In this article, I discuss the difference in approach between nature photography for field guide type of illustration versus taking images that have a more artistic angle to them. The two types of photography are very different but require the same understanding of the underlying technical factors. It is also the case that with artistic photography you often have the type of images you want already conjured in your mind before you set out into the field.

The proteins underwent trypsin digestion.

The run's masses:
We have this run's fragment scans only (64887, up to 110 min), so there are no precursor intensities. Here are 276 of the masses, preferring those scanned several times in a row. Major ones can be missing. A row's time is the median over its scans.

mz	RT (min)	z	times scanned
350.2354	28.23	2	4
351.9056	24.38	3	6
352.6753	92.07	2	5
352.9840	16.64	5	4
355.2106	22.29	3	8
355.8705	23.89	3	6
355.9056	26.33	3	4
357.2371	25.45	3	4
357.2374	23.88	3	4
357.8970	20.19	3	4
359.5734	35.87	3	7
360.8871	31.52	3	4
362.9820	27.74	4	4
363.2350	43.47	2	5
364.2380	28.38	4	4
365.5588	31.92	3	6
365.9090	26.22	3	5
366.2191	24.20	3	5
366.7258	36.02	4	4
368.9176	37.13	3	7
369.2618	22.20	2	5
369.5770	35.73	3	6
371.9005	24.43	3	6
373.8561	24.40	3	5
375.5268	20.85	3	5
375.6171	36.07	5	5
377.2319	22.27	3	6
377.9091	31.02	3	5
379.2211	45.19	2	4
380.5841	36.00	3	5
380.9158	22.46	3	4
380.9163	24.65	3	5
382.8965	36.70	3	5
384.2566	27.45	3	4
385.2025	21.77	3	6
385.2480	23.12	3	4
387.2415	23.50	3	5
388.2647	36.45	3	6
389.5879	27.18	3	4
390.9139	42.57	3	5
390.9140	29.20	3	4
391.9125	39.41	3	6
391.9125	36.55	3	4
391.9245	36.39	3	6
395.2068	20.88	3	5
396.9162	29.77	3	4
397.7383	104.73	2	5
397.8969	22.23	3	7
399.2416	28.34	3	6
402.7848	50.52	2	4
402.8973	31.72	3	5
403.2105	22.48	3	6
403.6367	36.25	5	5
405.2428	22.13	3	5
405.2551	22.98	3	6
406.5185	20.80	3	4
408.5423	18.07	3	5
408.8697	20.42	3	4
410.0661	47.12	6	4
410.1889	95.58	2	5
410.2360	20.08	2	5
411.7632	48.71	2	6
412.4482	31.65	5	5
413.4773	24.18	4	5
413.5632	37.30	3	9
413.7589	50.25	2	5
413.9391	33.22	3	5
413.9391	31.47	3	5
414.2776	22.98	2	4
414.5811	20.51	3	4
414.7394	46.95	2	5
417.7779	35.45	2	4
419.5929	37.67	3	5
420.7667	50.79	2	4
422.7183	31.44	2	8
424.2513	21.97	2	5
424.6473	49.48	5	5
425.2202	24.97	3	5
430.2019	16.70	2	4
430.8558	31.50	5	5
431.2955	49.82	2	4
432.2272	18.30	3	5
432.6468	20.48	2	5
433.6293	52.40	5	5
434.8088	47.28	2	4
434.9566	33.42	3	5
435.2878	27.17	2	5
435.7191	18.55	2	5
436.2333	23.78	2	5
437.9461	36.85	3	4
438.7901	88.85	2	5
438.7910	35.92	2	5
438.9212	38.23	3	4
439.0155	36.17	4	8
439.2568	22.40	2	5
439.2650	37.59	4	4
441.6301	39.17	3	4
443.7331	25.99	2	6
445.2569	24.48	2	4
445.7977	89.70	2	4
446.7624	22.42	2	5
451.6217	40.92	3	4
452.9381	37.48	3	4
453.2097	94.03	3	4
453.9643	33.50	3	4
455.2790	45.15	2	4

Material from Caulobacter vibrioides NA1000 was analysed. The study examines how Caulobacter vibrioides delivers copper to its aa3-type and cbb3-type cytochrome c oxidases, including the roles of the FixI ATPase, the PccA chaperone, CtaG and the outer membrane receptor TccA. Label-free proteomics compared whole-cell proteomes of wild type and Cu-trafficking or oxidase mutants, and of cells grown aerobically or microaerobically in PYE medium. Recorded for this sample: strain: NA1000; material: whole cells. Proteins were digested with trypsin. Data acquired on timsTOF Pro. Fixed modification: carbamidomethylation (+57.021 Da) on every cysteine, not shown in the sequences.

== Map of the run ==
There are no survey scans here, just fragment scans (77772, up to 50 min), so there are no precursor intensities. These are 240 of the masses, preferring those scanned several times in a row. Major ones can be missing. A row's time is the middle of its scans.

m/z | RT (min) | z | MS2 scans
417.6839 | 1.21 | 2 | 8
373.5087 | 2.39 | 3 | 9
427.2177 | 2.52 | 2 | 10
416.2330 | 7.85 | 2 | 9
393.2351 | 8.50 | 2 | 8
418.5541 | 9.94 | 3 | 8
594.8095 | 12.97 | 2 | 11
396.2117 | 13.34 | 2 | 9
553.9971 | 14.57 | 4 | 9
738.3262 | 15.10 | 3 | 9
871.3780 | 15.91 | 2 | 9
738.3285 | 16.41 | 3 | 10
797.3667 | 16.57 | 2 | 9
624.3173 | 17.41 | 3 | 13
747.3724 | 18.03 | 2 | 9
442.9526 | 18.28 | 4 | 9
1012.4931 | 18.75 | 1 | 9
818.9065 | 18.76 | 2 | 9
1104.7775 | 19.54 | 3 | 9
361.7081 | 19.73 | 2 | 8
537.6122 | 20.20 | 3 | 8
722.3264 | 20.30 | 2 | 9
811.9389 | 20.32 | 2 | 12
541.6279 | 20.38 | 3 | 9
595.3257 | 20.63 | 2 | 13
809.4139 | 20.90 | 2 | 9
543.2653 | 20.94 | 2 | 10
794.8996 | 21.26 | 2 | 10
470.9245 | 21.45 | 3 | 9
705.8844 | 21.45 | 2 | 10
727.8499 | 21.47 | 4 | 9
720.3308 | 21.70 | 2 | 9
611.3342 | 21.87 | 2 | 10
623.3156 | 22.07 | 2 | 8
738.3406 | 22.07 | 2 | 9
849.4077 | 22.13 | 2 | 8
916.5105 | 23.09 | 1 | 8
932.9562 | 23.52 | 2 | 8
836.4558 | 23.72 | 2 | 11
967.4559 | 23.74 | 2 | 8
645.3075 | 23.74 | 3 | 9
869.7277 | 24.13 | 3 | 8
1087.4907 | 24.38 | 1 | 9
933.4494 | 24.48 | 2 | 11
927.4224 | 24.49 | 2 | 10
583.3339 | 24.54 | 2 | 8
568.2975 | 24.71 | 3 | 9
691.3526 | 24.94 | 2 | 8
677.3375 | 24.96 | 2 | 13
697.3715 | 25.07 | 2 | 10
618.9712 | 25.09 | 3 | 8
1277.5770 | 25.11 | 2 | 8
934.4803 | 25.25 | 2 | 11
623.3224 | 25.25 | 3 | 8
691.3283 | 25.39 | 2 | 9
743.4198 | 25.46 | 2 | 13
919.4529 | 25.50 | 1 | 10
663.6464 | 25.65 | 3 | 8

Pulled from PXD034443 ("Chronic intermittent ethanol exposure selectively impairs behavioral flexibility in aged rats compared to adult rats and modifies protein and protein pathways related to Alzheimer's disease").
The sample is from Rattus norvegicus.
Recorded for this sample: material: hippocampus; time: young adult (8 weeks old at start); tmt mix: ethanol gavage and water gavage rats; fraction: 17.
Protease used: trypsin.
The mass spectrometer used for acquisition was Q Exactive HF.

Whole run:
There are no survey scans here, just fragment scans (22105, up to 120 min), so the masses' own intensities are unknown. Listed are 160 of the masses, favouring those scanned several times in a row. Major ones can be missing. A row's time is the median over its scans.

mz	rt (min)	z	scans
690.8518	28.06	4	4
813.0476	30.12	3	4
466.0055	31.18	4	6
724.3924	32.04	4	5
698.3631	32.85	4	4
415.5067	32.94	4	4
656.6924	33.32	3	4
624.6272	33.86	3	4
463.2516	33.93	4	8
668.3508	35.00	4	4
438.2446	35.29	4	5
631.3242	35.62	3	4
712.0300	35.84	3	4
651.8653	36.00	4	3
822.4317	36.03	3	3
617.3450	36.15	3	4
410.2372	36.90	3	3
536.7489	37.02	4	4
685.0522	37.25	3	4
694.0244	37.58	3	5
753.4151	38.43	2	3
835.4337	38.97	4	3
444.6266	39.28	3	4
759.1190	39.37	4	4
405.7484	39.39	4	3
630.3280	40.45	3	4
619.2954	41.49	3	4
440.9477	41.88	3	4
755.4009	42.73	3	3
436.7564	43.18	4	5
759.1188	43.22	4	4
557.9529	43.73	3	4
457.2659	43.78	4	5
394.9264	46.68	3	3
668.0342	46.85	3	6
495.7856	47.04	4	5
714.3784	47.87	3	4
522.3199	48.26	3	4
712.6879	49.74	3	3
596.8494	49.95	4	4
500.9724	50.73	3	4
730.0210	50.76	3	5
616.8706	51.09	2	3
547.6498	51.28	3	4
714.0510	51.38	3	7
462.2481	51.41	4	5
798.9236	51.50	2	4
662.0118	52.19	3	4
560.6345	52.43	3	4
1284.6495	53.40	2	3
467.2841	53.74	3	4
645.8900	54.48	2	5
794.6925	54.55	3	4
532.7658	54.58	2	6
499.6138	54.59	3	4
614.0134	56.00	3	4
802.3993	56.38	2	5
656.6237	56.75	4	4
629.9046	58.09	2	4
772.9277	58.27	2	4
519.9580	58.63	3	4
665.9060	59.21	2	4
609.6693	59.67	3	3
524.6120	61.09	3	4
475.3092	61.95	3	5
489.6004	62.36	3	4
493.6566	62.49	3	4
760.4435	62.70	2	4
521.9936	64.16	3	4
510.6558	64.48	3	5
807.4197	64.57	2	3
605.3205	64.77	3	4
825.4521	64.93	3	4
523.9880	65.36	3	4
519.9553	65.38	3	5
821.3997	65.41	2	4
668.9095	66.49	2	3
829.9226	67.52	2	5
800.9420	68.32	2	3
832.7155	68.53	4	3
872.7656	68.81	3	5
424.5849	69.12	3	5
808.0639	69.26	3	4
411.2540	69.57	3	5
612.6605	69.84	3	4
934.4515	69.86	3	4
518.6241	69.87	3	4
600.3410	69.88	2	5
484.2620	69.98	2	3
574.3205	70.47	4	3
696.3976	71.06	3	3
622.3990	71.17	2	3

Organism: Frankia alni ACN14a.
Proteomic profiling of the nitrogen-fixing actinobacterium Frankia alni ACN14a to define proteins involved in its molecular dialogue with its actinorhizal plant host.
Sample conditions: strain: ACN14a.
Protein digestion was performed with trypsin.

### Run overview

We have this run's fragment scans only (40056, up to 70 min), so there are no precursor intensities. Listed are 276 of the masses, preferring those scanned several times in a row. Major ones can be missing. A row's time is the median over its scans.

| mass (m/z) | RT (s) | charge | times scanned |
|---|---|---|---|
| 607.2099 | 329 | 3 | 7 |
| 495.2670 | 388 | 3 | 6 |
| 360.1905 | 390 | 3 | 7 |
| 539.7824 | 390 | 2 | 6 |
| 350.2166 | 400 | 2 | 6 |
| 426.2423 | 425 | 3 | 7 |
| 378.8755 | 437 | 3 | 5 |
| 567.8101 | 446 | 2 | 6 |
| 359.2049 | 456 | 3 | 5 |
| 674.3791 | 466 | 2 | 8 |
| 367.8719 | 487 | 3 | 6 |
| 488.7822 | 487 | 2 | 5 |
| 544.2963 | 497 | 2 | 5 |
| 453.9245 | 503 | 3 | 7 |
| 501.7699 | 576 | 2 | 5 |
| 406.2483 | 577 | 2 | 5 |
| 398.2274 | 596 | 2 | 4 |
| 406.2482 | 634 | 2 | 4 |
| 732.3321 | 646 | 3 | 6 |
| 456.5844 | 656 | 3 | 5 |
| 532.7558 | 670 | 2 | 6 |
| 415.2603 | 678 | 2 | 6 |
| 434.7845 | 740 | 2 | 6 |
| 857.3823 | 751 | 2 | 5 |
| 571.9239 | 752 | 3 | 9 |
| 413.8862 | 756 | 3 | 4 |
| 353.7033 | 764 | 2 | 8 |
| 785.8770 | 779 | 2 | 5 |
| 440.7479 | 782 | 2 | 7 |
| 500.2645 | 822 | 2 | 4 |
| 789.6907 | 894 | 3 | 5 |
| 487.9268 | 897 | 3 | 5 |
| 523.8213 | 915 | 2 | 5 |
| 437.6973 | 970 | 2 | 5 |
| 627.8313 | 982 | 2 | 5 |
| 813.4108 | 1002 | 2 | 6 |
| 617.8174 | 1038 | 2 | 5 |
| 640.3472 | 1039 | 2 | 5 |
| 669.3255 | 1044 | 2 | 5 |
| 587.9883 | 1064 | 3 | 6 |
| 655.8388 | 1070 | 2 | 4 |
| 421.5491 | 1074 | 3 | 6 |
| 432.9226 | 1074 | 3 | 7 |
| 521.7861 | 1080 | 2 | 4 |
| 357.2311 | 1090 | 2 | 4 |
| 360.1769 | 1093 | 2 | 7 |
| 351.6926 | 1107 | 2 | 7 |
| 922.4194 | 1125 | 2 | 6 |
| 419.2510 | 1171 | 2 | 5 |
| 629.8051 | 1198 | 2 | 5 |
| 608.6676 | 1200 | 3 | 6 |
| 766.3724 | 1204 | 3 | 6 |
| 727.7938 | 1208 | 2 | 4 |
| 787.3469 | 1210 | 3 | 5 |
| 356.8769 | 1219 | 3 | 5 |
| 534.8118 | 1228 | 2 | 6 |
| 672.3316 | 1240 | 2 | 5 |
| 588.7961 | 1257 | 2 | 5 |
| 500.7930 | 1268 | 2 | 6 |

I will illustrate my points with a few examples. On a warm and sunny day in September, I headed to Hutchinson’s Bank, near East Croydon, which is managed by the London Wildlife Trust (LWT). I was aware that Leslie Williams had been sourcing images for a forthcoming London Butterfly Atlas to be published by the London Natural History Society. From my involvement in helping with the London Bird Atlas, I was anticipating that we may need some artistic images which can be used as section dividers in the book that would need to be artistic rather than illustrative to uplift the overall aesthetics of the book. Images that are used as section dividers also need to be ones where if the necessary text can be overlaid on the image such that they do not fall over the main subject. For example, a butterfly positioned in says the bottom left quadrant with a largely plain and empty background can be used with or without text being overlain on the right hand side when used as a section divider. Many photographers will avoid such images thinking that they are wasting space. I knew from experience that images such as these are harder to source as most photographers are more interested in capturing images that show a plant or animal in a way that the subject fills the frame with the emphasis on capturing details that help with identification.